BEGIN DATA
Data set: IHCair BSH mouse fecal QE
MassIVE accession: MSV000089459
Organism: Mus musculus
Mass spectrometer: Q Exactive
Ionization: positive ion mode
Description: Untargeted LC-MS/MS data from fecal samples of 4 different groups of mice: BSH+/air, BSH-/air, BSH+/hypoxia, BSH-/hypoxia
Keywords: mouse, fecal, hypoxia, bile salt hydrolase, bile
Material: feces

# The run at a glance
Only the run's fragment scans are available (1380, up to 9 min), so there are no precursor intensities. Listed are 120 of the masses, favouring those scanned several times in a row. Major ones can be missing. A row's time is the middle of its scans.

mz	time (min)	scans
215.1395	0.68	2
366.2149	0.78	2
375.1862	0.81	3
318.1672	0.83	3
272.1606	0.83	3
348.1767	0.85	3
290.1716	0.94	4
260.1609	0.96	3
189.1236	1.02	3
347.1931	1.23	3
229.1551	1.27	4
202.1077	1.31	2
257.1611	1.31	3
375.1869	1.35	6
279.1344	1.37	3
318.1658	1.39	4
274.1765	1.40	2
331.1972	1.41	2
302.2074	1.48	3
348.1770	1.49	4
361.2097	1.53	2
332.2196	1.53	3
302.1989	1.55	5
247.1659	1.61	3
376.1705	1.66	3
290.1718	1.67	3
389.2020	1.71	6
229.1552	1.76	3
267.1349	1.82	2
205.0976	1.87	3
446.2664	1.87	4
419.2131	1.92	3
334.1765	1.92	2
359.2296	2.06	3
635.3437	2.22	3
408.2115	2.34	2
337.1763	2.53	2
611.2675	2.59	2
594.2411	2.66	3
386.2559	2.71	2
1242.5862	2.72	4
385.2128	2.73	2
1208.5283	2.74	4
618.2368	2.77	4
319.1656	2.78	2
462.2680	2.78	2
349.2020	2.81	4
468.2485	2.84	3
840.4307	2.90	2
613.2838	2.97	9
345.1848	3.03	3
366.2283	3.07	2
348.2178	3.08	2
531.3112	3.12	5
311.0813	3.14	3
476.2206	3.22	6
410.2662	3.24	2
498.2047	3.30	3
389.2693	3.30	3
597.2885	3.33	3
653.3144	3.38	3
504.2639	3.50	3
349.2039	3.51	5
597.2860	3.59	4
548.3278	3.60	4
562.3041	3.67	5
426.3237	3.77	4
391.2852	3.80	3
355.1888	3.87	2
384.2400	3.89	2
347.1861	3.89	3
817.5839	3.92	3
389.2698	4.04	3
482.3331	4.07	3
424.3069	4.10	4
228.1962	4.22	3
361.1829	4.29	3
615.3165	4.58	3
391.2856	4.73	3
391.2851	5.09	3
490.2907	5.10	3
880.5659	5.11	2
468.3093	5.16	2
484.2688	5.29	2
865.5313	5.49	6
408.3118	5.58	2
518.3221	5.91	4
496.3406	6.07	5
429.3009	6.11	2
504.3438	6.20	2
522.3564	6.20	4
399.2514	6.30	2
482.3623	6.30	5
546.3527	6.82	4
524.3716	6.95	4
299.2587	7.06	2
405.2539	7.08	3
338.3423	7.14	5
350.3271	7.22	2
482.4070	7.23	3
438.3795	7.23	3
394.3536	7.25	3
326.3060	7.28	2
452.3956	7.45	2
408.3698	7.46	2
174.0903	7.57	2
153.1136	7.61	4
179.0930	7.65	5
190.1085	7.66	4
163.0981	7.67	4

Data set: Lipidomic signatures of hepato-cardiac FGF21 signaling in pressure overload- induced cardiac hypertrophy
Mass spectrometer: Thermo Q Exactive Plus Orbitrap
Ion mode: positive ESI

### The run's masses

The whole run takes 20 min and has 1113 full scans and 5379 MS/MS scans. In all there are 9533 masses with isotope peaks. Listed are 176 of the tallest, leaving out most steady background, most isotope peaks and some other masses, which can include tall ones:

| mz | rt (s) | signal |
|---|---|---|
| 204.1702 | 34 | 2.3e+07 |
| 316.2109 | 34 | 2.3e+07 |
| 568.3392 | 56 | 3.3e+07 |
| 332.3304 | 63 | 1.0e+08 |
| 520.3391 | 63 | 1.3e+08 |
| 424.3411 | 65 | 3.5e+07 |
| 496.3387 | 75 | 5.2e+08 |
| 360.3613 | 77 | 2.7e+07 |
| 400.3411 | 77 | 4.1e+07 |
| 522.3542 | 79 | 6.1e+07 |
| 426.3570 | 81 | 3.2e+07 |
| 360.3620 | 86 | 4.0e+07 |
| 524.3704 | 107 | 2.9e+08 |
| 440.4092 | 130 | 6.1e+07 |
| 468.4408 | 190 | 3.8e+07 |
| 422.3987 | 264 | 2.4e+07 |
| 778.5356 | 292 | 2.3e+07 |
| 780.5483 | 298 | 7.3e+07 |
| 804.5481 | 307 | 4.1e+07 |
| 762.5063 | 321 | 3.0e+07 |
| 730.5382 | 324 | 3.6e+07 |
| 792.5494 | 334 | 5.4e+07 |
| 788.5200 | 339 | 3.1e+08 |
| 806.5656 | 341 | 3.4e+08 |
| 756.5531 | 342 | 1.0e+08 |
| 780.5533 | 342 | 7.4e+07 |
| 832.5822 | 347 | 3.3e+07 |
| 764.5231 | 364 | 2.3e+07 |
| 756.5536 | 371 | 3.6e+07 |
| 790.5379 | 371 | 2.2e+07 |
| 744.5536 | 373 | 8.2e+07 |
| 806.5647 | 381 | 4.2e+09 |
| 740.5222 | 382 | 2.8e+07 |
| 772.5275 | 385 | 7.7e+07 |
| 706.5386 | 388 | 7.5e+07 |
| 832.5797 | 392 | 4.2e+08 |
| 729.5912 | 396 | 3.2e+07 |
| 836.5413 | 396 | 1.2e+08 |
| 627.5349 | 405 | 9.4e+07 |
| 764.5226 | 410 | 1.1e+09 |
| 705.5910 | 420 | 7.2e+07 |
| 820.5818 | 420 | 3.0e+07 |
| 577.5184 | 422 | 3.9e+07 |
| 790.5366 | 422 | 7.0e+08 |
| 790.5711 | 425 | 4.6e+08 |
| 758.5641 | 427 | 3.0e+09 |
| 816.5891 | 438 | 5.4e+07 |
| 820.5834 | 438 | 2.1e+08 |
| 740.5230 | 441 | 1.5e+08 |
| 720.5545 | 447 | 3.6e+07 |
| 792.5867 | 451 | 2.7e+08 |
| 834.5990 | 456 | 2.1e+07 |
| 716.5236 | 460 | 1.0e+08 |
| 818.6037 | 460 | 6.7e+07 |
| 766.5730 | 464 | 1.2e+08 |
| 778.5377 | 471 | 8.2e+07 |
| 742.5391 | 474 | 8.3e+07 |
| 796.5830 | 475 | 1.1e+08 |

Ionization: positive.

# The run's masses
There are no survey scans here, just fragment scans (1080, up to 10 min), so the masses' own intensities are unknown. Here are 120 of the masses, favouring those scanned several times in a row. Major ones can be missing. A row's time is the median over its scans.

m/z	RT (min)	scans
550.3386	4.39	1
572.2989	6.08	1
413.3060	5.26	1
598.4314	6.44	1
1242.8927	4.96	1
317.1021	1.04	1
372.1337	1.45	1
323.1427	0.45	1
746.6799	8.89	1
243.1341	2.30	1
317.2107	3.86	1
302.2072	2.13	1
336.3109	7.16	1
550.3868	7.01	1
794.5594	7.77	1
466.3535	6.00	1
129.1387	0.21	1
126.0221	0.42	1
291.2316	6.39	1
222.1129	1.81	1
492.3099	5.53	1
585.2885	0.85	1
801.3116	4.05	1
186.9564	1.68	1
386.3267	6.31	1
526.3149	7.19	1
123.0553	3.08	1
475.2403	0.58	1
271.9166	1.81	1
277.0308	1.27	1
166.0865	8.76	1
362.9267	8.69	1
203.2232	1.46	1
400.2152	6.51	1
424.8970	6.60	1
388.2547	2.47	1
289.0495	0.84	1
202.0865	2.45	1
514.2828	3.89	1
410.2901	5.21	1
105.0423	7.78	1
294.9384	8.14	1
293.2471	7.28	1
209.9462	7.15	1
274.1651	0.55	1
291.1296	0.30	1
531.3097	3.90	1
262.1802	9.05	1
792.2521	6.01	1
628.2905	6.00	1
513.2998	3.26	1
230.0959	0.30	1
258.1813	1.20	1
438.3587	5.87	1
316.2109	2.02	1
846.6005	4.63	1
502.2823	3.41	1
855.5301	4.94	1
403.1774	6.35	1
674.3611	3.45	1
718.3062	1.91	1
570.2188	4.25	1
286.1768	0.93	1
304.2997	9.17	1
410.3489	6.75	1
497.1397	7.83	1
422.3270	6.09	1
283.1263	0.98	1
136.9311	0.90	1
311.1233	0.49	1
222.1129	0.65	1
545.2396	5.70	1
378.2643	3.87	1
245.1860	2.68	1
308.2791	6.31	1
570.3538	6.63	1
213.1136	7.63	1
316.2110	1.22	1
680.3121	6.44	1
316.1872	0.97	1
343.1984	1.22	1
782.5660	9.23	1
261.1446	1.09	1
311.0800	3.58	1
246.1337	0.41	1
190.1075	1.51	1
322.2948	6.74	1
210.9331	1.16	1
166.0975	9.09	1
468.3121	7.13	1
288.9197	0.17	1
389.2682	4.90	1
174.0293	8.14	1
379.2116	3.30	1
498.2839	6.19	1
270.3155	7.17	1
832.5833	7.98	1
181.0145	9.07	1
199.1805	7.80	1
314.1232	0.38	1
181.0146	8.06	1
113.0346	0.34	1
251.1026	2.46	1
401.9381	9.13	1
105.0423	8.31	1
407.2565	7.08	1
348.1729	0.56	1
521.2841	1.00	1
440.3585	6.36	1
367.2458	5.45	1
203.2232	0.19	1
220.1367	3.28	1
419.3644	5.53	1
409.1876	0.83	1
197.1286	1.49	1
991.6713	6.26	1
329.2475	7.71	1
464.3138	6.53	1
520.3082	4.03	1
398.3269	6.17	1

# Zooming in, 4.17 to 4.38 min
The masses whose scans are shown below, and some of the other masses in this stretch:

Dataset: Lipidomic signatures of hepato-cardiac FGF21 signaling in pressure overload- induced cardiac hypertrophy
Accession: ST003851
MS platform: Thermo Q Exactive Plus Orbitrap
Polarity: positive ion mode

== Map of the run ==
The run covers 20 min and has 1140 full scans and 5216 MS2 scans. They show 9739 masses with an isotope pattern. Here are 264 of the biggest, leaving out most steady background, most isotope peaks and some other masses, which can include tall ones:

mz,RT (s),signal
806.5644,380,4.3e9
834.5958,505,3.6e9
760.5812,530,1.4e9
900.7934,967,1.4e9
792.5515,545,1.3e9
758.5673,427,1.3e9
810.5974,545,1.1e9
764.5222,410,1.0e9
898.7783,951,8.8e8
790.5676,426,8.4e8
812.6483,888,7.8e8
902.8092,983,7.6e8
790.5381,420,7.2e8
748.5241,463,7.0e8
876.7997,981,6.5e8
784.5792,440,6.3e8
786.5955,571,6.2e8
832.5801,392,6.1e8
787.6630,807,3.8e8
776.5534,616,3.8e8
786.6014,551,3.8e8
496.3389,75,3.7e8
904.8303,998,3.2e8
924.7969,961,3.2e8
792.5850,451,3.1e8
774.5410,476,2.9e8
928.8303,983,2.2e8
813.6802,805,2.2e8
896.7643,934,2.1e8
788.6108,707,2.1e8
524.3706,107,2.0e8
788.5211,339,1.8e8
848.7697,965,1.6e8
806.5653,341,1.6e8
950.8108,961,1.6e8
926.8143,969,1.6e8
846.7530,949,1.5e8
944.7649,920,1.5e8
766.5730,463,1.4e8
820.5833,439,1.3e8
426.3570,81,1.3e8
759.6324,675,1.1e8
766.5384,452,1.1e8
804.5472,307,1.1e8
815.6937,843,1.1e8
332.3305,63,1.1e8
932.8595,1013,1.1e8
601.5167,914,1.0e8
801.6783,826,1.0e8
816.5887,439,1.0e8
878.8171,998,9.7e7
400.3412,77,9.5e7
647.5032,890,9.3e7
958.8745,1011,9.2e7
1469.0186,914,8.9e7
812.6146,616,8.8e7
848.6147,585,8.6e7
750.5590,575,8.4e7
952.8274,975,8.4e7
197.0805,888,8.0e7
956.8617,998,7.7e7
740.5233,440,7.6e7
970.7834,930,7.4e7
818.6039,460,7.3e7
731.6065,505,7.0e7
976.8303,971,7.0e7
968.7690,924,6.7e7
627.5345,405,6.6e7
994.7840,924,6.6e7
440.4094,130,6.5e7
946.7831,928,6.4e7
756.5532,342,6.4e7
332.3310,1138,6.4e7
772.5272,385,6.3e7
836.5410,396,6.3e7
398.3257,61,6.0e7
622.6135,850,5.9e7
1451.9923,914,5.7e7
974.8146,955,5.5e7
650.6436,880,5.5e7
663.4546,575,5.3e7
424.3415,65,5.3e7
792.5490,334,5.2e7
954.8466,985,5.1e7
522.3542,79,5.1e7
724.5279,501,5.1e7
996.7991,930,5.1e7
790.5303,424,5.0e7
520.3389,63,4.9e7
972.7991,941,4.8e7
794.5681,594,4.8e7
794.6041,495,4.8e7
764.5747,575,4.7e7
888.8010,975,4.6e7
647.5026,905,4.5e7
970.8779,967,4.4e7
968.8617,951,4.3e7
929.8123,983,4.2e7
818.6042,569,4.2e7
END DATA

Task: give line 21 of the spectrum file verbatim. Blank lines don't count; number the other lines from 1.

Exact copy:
347.1931	1.23	3